Unesco-listed Alhambra in Andalusia is an architectural marvel

The fortified Moorish palace of Unesco-listed Alhambra in sun-kissed Andalusia is simply amazing, writes Putri Zanina IT'S hard to begin this story on the Alhambra.

But it's easy to understand why millions have been awed by this 13th Century Moorish architectural marvel. The beauty of this fortified palace with exotic gardens is the pinnacle of Moorish art and architecture. For centuries, it has lured poets, filmmakers, architects and writers, the most famous of whom was Washington Irving, who immortalised it in his book, Tales Of The Alhambra. Irving, who lived in the palace in 1828 while writing the book, was credited for reintroducing this ancient site to westerners. The beauty of the Alhambra was such that even an eminent writer such as Irving did not believe that his writing would ever do it justice.

He wrote: "How unworthy is my scribbling of the place." Now, how can I do justice to this beauty called Alhambra, described by Moorish poets as "a pearl set in emeralds" and whose literal translation is "the red (female)", to reflect the colour of the red clay used for the outer walls. Through the ages, the red clay has turned a peachy hue but appears crimson orange when swathed in the light of the setting sun.

Over the ages, even mathematicians are mystified by the classical symmetry of the ancient tile patterns. These are hailed as remarkable for they noticeably contain 13 plane symmetry groups, perhaps more, or even all of the 17 mathematically possible symmetry groups, which is a tremendous feat in world architecture. Its mathematical precision is intertwined with the poetic beauty of water gardens, gurgling fountains, scented blossoms, and shadowy walls and archways that lead to reflecting pools. So it's not surprising that in modern times, more than three million people visit Alhambra every year.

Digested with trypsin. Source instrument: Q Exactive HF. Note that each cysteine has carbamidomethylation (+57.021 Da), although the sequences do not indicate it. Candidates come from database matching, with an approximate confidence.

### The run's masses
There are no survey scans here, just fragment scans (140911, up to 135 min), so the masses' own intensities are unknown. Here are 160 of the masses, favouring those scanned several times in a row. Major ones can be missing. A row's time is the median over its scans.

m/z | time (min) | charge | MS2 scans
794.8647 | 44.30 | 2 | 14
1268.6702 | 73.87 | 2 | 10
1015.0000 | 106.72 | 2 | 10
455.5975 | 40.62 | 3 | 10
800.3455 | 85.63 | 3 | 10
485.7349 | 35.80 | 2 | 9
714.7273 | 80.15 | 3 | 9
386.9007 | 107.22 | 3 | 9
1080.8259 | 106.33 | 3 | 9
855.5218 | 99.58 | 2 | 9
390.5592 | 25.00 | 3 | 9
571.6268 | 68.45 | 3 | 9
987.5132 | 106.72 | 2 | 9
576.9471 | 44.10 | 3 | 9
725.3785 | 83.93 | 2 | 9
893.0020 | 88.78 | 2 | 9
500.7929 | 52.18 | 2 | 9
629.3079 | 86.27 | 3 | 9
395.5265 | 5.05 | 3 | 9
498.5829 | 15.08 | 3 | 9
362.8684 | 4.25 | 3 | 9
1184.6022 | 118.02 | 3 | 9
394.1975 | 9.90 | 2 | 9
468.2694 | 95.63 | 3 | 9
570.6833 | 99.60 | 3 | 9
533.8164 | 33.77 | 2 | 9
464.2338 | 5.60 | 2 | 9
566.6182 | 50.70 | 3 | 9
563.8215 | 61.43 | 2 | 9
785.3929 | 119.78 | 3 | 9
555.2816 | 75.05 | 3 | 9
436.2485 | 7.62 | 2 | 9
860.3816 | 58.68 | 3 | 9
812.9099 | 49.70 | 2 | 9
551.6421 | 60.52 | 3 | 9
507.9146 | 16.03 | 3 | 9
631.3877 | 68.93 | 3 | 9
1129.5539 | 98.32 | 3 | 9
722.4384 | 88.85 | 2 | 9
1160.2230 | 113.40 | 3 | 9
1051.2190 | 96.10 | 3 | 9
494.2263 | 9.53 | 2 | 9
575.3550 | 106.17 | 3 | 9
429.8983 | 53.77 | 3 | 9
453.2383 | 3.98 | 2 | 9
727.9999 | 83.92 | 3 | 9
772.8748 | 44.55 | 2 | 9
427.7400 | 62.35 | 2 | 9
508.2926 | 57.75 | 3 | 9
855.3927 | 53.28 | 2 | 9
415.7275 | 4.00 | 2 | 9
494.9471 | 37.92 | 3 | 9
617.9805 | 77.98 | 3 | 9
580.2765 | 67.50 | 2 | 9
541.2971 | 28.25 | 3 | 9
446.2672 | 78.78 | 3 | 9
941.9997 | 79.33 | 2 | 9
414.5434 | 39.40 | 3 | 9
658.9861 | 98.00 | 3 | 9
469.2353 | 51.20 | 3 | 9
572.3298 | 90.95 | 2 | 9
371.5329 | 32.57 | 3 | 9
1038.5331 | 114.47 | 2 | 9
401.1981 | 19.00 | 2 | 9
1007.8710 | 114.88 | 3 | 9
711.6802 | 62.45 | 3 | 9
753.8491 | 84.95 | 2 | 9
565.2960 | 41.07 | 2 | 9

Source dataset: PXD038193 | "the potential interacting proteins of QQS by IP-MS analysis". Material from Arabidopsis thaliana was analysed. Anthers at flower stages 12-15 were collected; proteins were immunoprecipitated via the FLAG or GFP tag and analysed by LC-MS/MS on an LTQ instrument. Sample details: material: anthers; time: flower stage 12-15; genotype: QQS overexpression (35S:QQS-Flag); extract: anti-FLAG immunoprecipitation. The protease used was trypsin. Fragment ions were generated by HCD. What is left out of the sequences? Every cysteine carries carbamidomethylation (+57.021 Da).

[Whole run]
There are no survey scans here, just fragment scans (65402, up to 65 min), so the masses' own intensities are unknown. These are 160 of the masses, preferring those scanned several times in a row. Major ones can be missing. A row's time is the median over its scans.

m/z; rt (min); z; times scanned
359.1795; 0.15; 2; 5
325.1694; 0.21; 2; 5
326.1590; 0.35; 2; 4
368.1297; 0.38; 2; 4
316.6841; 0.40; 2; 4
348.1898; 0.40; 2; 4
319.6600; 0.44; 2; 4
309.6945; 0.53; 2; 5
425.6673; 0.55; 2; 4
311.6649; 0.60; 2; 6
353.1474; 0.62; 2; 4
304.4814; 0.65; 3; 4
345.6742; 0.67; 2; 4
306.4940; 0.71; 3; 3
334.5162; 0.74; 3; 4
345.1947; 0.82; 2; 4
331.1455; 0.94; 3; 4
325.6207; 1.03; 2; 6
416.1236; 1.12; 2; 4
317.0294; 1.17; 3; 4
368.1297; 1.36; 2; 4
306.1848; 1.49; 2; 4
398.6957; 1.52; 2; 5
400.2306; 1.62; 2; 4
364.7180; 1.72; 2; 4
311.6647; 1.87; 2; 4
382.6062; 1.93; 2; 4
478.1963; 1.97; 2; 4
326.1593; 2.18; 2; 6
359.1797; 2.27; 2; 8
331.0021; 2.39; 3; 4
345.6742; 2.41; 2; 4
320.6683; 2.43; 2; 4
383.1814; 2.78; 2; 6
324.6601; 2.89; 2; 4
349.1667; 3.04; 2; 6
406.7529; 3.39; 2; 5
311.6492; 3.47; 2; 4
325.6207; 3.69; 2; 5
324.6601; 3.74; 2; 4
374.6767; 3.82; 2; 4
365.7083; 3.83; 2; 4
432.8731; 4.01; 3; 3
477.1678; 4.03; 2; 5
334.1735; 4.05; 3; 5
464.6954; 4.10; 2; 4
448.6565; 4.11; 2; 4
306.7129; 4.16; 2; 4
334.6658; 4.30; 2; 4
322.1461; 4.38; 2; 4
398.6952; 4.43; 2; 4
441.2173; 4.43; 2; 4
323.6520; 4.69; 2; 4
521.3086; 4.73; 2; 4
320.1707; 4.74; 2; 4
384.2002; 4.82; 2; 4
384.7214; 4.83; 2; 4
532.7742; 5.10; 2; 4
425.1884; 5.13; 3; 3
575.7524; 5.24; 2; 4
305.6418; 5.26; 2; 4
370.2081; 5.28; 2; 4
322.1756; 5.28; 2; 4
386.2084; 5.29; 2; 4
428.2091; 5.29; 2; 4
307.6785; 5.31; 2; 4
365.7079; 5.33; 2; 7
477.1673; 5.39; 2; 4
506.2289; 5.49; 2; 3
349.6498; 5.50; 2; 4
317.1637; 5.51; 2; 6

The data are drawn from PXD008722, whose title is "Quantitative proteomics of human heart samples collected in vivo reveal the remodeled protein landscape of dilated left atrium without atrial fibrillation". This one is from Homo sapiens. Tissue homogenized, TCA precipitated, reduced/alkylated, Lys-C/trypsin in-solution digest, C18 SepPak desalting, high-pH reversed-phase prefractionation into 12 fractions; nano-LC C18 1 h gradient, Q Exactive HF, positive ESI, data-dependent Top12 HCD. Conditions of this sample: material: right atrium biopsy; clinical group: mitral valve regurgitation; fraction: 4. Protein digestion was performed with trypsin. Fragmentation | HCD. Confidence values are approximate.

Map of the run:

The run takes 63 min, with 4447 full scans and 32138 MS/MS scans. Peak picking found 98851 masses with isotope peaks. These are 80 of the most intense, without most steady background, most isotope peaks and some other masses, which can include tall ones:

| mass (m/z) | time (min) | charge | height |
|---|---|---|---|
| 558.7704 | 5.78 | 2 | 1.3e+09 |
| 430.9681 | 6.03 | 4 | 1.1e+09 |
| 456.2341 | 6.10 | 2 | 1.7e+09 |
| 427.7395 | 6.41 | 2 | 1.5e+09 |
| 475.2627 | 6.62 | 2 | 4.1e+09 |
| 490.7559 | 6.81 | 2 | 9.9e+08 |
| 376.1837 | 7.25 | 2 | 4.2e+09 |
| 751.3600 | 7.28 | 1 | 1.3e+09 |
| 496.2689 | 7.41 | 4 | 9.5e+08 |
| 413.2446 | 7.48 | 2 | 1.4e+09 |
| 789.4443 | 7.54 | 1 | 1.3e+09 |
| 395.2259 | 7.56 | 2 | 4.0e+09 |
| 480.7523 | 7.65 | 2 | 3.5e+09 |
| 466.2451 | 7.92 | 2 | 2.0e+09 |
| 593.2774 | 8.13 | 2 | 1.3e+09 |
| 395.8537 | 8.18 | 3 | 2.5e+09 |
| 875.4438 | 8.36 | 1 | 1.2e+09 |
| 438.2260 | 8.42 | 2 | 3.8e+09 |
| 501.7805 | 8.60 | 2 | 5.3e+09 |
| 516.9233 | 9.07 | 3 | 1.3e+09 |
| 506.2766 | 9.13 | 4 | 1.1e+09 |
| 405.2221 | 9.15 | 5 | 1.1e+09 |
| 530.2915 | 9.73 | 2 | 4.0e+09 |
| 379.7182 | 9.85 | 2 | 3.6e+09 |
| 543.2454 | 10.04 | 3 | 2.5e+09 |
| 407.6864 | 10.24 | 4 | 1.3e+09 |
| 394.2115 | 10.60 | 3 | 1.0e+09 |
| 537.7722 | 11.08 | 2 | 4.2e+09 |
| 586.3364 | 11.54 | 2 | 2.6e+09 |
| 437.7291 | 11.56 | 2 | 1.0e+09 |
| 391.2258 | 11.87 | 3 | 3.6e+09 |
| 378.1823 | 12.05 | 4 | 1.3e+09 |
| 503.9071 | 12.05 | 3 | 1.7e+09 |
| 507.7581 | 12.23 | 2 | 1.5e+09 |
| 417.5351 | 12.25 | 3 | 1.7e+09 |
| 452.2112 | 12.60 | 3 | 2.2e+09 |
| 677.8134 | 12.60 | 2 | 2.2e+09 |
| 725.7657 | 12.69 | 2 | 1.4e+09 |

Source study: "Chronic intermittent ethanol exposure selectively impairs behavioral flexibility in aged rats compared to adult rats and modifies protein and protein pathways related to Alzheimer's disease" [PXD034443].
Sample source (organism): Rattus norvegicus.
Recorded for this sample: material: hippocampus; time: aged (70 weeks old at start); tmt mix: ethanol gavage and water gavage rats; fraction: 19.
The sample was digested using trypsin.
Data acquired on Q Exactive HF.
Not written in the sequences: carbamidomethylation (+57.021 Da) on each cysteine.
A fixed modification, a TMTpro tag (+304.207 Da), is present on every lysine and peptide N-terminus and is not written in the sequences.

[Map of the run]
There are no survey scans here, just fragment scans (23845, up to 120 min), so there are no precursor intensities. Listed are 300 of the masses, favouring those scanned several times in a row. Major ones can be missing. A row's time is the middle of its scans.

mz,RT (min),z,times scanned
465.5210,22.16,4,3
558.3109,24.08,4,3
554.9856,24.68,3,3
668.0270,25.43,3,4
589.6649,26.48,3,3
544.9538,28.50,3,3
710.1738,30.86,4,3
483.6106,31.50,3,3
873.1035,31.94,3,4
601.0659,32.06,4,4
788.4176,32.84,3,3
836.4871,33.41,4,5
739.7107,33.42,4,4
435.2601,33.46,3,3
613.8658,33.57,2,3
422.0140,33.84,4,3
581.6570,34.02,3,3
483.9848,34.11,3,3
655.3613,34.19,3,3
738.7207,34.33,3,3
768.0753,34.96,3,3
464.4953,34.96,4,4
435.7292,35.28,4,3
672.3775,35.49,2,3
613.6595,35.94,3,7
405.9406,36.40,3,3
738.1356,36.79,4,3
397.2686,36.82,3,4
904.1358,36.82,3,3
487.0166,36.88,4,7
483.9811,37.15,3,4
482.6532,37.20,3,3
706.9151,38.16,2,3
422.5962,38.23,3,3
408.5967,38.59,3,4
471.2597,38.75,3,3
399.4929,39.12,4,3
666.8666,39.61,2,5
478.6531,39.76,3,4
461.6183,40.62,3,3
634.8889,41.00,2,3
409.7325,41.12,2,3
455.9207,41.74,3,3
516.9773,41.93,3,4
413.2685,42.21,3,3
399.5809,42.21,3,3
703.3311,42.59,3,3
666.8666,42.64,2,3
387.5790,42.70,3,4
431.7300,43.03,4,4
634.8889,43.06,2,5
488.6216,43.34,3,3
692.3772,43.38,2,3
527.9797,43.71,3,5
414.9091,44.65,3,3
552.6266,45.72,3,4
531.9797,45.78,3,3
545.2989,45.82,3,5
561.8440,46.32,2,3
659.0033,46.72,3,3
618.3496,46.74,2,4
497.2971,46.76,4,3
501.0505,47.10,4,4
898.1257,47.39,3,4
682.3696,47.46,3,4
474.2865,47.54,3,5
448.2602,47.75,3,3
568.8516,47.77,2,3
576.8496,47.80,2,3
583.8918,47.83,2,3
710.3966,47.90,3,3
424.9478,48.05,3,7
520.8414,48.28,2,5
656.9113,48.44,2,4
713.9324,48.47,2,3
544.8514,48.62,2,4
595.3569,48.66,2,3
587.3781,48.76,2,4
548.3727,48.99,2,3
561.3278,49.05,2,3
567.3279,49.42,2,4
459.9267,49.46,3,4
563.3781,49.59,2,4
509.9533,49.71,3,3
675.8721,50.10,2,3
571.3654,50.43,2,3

That's more than 8,000 people per day. Imagine the size of the whole complex and the queue at its entrance and the crowd within its walls that snake around al-Sabika Hill. It overlooks the lovely city of Granada in Andalusia - the jewel of Spain with the spectacular backdrop of the Sierra Nevada mountains. Encapsulating Andalusian history dating back more than 800 years ago, the Unesco-listed Alhambra is indeed one of the most remarkable sights of Europe.


Surrounded by greenery, the Alhambra was the home of Nasrid sultans who ruled Granada from 1237 until 1492 when the Muslim leaders were pushed out by Catholic monarchs. The Nasrid Dynasty was the last Muslim dynasty to rule in Spain. Founder of the dynasty Muhammad 1 al-Ahmar started the construction of the Alhambra in 1238.

There are three inter-connecting palaces - Mexuar Palace, Comares Palace and Palace Of The Lions - built by the Nasrid kings of different periods. A common feature is the lovely mix of manmade structures and water gardens. Royal abode and council halls alternate with courtyards adorned with columned arcades, flower-shaped fountains, hanging vines, creepers and flowering plants that evoke the images of the Garden Of Eden.

This paradise on Earth is even more dazzling indoors. Fascinating details are everywhere - on the walls, the floor, the roofs and just about anywhere you look. Verses from the Quran are intricately carved on the walls, which are also largely decorated with inter-locking glazed tiles in the predominant shades of greens, blues, reds and blacks.